PH 5.2 Stabilizer Mash 17.97 grams Water Agent PH 5.2 Stabilizer by Five Star is a prioprietary mix of phosphate buffers used to lower the PH of your Mash to 5.2 for brewing.
Gypsum (Calcium Sulfate) Boil 7.60 grams Water Agent Reduces PH of water for mashing and sparging. Alters water profile -- used to harden soft water. Use the BeerSmith Water Profile tool to determine amount to add.
Epsom Salt (MgSO4) Boil 4.00 grams Water Agent Water agent used to modify water profile. Use the BeerSmith Water Profile tool to determine amount to add.
Chalk Boil 0.40 grams Water Agent Chalk (CaCO3) can be used as a water addition to adjust mineral content for mashing.
Irish Moss Boil 1.50 grams Clarity Fining agent that aids in the post-boil protein break. Reduces protein chill haze and improves beer clarity.
Yeast Nutrient Boil 5.99 grams Fermentation Gives yeast nutrients for healthy fermentation. Not needed for most beers, but good for those with a high percentage of adjuncts. Add before yeast.

Yeast

NAME TYPE FLOCCULATION
American Ale Yeast Blend Ale Medium

Mash

STEP TYPE TEMPERATURE TIME
Mash Step Infusion 60.00 C 65.00 min
Mash Out Temperature 10.00 C 75.56 min

Fermentation

STAGE TEMPERATURE DAYS
Primary 22 14
Secondary 18 10

Green fingers

Green fingers

This year I have engaged more than usual in growing vegetables. I grow quite common things like cucumbers, tomatoes, dill, beans, peas, squash, salad, carrots and potatoes. We live in a moss that cools the environment quite a bit, so it's hard to grow without a greenhouse - which we happily have.

In the past years it has become a mediocre harvest of vegetables, but this year it has really exploded. If it depends on our extra actions or the unusually hot summer is hard to say, but the result is that we now have more vegetables than we can eat, a pleasing problem.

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I will summarize what we did this summer so I can look back in the next year and compare.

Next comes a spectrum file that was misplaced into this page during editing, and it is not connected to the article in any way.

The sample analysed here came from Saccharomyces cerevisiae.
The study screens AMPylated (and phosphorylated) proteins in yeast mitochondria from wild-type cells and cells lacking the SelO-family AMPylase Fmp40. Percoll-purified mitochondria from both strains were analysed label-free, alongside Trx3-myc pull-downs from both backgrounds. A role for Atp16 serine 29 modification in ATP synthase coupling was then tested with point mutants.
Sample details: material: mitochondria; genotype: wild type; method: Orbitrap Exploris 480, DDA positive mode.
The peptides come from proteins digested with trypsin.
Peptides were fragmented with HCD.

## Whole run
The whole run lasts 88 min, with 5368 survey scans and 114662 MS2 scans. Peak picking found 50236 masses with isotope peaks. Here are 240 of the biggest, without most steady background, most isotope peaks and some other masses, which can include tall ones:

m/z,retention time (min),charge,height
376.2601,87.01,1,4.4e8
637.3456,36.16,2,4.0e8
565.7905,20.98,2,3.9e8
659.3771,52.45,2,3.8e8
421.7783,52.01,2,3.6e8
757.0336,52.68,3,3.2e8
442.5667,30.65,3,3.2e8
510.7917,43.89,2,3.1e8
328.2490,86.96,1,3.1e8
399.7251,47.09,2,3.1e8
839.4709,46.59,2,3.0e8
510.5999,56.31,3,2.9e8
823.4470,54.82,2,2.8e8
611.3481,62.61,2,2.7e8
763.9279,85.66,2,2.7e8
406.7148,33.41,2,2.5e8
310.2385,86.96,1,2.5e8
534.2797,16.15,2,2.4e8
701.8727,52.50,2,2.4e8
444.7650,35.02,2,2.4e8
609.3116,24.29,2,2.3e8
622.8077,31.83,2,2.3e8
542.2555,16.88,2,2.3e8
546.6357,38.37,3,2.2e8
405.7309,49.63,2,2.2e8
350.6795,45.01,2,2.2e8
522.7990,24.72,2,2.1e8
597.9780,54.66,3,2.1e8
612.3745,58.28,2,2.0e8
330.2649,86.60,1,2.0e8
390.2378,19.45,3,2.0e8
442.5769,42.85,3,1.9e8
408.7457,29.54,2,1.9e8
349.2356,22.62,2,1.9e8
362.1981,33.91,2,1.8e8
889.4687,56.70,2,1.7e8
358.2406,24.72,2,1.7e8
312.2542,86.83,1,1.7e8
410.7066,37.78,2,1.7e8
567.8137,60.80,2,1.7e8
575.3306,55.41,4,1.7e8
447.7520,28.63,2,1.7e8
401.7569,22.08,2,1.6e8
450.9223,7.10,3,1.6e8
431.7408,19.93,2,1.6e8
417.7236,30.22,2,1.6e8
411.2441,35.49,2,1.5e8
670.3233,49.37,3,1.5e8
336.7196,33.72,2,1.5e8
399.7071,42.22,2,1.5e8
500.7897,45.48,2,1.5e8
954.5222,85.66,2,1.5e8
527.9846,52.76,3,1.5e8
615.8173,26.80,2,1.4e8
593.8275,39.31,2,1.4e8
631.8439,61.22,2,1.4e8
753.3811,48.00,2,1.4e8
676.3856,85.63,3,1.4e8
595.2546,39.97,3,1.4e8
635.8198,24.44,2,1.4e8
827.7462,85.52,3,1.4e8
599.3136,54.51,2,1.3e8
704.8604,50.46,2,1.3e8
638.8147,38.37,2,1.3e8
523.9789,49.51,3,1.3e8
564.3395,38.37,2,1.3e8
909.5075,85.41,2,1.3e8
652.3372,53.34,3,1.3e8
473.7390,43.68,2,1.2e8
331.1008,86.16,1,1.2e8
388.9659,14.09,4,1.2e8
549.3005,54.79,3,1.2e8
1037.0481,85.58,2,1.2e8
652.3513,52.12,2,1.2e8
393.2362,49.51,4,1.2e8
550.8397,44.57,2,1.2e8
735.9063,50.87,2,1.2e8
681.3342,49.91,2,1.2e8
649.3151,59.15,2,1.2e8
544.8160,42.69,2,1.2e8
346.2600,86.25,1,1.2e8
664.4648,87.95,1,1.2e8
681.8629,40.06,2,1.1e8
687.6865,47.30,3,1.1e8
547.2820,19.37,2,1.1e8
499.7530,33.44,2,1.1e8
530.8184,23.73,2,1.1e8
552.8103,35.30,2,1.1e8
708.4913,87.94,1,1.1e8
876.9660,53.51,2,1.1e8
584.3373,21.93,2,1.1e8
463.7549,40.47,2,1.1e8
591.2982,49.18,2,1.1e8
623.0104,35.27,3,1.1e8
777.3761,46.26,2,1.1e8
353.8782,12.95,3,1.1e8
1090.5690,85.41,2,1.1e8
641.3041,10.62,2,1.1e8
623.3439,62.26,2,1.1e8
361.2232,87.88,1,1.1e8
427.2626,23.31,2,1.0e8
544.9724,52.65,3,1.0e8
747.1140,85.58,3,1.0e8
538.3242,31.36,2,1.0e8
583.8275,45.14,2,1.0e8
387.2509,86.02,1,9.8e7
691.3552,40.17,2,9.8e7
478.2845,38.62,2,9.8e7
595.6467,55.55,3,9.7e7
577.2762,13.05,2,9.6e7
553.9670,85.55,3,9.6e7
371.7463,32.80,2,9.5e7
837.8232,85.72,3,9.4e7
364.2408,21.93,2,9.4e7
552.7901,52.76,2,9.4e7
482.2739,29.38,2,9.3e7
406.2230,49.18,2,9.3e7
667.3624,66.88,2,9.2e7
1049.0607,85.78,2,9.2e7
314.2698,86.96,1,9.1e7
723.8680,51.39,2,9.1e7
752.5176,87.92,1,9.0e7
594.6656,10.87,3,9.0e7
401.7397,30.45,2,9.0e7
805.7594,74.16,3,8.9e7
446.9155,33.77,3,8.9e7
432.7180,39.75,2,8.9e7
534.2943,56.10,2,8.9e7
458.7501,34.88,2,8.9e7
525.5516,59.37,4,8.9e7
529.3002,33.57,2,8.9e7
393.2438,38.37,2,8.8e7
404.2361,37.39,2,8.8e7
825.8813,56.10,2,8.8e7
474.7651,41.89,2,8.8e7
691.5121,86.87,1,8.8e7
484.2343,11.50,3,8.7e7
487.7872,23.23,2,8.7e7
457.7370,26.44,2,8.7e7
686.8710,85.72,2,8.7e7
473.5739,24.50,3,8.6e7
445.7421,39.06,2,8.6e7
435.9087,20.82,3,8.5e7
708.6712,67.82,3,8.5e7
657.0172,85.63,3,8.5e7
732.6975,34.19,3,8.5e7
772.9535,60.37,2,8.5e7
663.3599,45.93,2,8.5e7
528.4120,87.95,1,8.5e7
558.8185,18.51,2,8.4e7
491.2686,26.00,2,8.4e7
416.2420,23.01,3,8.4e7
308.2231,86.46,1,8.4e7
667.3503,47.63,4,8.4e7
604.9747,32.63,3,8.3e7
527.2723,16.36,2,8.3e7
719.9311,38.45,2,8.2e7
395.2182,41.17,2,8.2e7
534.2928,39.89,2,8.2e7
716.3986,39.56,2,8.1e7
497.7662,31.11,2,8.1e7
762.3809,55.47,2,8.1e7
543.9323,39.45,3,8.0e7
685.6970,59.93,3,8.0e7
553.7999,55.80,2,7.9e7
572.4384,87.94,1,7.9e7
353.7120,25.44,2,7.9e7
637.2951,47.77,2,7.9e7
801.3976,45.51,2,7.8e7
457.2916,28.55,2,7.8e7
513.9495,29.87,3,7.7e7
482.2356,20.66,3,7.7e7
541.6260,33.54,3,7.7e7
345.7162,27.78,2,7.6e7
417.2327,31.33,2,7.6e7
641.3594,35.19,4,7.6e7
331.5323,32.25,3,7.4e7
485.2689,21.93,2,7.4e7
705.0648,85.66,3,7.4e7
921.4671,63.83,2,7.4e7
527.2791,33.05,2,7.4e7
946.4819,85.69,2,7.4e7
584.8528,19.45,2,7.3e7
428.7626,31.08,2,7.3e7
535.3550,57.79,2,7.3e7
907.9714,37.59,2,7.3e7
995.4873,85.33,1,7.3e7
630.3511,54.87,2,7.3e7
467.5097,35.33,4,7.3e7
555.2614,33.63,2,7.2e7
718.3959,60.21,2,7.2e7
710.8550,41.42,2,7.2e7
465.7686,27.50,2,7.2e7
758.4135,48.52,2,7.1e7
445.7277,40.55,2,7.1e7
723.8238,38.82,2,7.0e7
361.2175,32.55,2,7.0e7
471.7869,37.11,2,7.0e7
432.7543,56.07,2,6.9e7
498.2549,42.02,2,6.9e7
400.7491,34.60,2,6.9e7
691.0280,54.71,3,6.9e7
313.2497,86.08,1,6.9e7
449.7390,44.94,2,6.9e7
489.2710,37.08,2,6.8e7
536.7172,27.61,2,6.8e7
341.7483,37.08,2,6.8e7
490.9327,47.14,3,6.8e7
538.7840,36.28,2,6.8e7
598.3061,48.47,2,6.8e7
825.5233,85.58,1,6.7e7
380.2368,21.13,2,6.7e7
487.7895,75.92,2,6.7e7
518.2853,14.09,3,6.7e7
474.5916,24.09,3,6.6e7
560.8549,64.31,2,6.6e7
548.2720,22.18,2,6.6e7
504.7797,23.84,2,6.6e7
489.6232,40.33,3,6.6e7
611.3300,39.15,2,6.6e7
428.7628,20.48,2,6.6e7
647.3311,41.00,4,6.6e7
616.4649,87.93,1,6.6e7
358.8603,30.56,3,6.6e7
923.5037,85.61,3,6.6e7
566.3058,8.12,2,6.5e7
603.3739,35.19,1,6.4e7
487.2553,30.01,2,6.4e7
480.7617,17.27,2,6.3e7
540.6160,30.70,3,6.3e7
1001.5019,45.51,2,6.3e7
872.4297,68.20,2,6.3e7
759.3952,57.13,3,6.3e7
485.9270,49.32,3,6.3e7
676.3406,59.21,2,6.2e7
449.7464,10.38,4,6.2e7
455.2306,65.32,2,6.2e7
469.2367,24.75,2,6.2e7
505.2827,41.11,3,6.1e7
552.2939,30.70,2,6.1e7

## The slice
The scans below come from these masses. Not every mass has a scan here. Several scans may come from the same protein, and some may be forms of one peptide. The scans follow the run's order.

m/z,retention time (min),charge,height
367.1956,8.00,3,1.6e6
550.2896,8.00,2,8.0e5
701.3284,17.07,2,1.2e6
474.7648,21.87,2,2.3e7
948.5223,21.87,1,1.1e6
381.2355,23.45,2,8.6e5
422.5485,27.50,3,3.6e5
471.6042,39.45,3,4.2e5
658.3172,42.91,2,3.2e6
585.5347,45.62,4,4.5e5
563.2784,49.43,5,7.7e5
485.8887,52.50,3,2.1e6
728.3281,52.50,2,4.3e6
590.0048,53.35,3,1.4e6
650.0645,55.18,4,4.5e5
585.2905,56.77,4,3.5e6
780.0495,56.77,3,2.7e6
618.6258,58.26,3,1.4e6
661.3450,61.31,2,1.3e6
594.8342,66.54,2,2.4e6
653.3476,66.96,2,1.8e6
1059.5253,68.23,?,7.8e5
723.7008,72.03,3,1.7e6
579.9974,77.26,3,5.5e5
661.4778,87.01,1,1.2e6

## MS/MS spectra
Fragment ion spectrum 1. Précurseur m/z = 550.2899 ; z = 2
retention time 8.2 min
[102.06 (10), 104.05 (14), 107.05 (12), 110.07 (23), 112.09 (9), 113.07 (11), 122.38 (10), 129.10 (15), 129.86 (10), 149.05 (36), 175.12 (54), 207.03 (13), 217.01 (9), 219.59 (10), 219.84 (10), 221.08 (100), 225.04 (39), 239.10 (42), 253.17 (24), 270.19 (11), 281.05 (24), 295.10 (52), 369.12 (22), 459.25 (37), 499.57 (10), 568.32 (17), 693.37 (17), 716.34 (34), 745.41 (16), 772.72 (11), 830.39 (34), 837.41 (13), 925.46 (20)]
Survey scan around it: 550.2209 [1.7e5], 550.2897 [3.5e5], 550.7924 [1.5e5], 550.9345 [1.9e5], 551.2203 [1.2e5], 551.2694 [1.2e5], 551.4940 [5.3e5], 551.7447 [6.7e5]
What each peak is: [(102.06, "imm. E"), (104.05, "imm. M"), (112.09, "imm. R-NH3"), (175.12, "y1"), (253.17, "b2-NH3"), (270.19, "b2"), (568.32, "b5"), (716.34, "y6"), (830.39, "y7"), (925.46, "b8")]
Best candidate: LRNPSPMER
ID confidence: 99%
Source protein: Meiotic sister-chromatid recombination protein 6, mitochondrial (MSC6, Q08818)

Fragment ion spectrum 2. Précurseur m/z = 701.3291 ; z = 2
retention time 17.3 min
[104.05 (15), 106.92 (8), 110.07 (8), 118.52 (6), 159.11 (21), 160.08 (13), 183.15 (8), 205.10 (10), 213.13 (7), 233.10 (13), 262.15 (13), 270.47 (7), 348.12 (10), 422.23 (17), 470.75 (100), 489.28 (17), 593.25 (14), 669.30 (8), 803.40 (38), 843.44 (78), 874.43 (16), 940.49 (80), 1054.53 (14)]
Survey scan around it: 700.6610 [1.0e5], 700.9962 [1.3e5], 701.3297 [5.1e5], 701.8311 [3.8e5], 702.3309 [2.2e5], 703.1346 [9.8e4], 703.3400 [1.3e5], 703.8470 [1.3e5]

This year

Here is a (not complete) list of what we grow this year:

Type Name
Beetroot Chiggia
Cucumber Saturn
Peas Norli
Potato Montreal
Potato Taisiya
Potato Bergerac
Squash Green Tiger
Tomato Great White
Tomato Spencer
Tomato Brandywhine Black

Precultivation

I bought a plant lamp to be able to give the precultivation a good start and it really made a difference. It only took a little more than a day before it started to grow up.

Different wavelengths of light have different uses because it stimulates different phases that the plant passes through. My plant lamp has a composition of 660nm(red), 560nm(blue) and 5000k (sunlight).

The blue wavelengths (560nm) increase the biomass and stimulate chlorophyll formation, and the red (660nm) stimulates root initiation, flowering and stretch growth. LED lamps is by design very specific in their wavelengths so you can buy a LED to stimulate a specific phase of your plants.

Simply all vegetables has been precultivated but carrots and dill. Even the potatoes lies under the lamp to create sprouts.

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Tomatoes and cucumbers

We cultivate both tomatoes and cucumbers together, however, some prefers to cultivate them individually for maximum yield. The reason is that the cucumber wants higher humidity than the tomato. Tomatoes pollinate them self by let the pollen fall down to the ground and touch other bloom on the way down. This does not work if the humidity is too high.

One problem we have had previous years is that all cucumber plants got leaf mold. Cucumber generally likes to got water sprayed on them, and it is OK if it is hot and sunny, but I think you should never spray water cold days or late on the evening.

Seeds

Seeds may be stored up to five years if the temperature (not >25 degrees Celsius) and humidity is right. If you store them longer the germination is affected and the yield will decrease.

Replant

You plant in small pots and replant it 3-4 times as it grows. The replanting should be so that some of the stems fall underground, so that the plant can create more roots and become steadier and can pull more nutrition from the ground. This is especially important for cucumbers and tomatoes since they are growing high and tend to have a lot of heavy vegetables.

Thief tomato

I do not have a good translation for the Swedish "Tjuva tomater". Lets use "Thief tomato". What I mean is to remove the extra shots that come into the leaf wake of the plant. This has to be done for all high-growing tomatoes at least once a week. The reason is that the plant otherwise becomes an impenetrable bush that is difficult to handle and that these "thieves" steal energy from the plant. Energy that could otherwise be used for tomatoes.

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Health

The leaves give a good indication of the health status of the plant. Dark green or blue-green leaves mean too much nitrogen, while light green leaves mean lack of nitrogen or to much water. Yellow spots mean that there is not sufficient with magnesium.

As soon as the plant get flowers, it need nutrition added to the water. As a general rule; never give nutrition to a thirsty plant! I water at least two times a day and add nutrition every third day.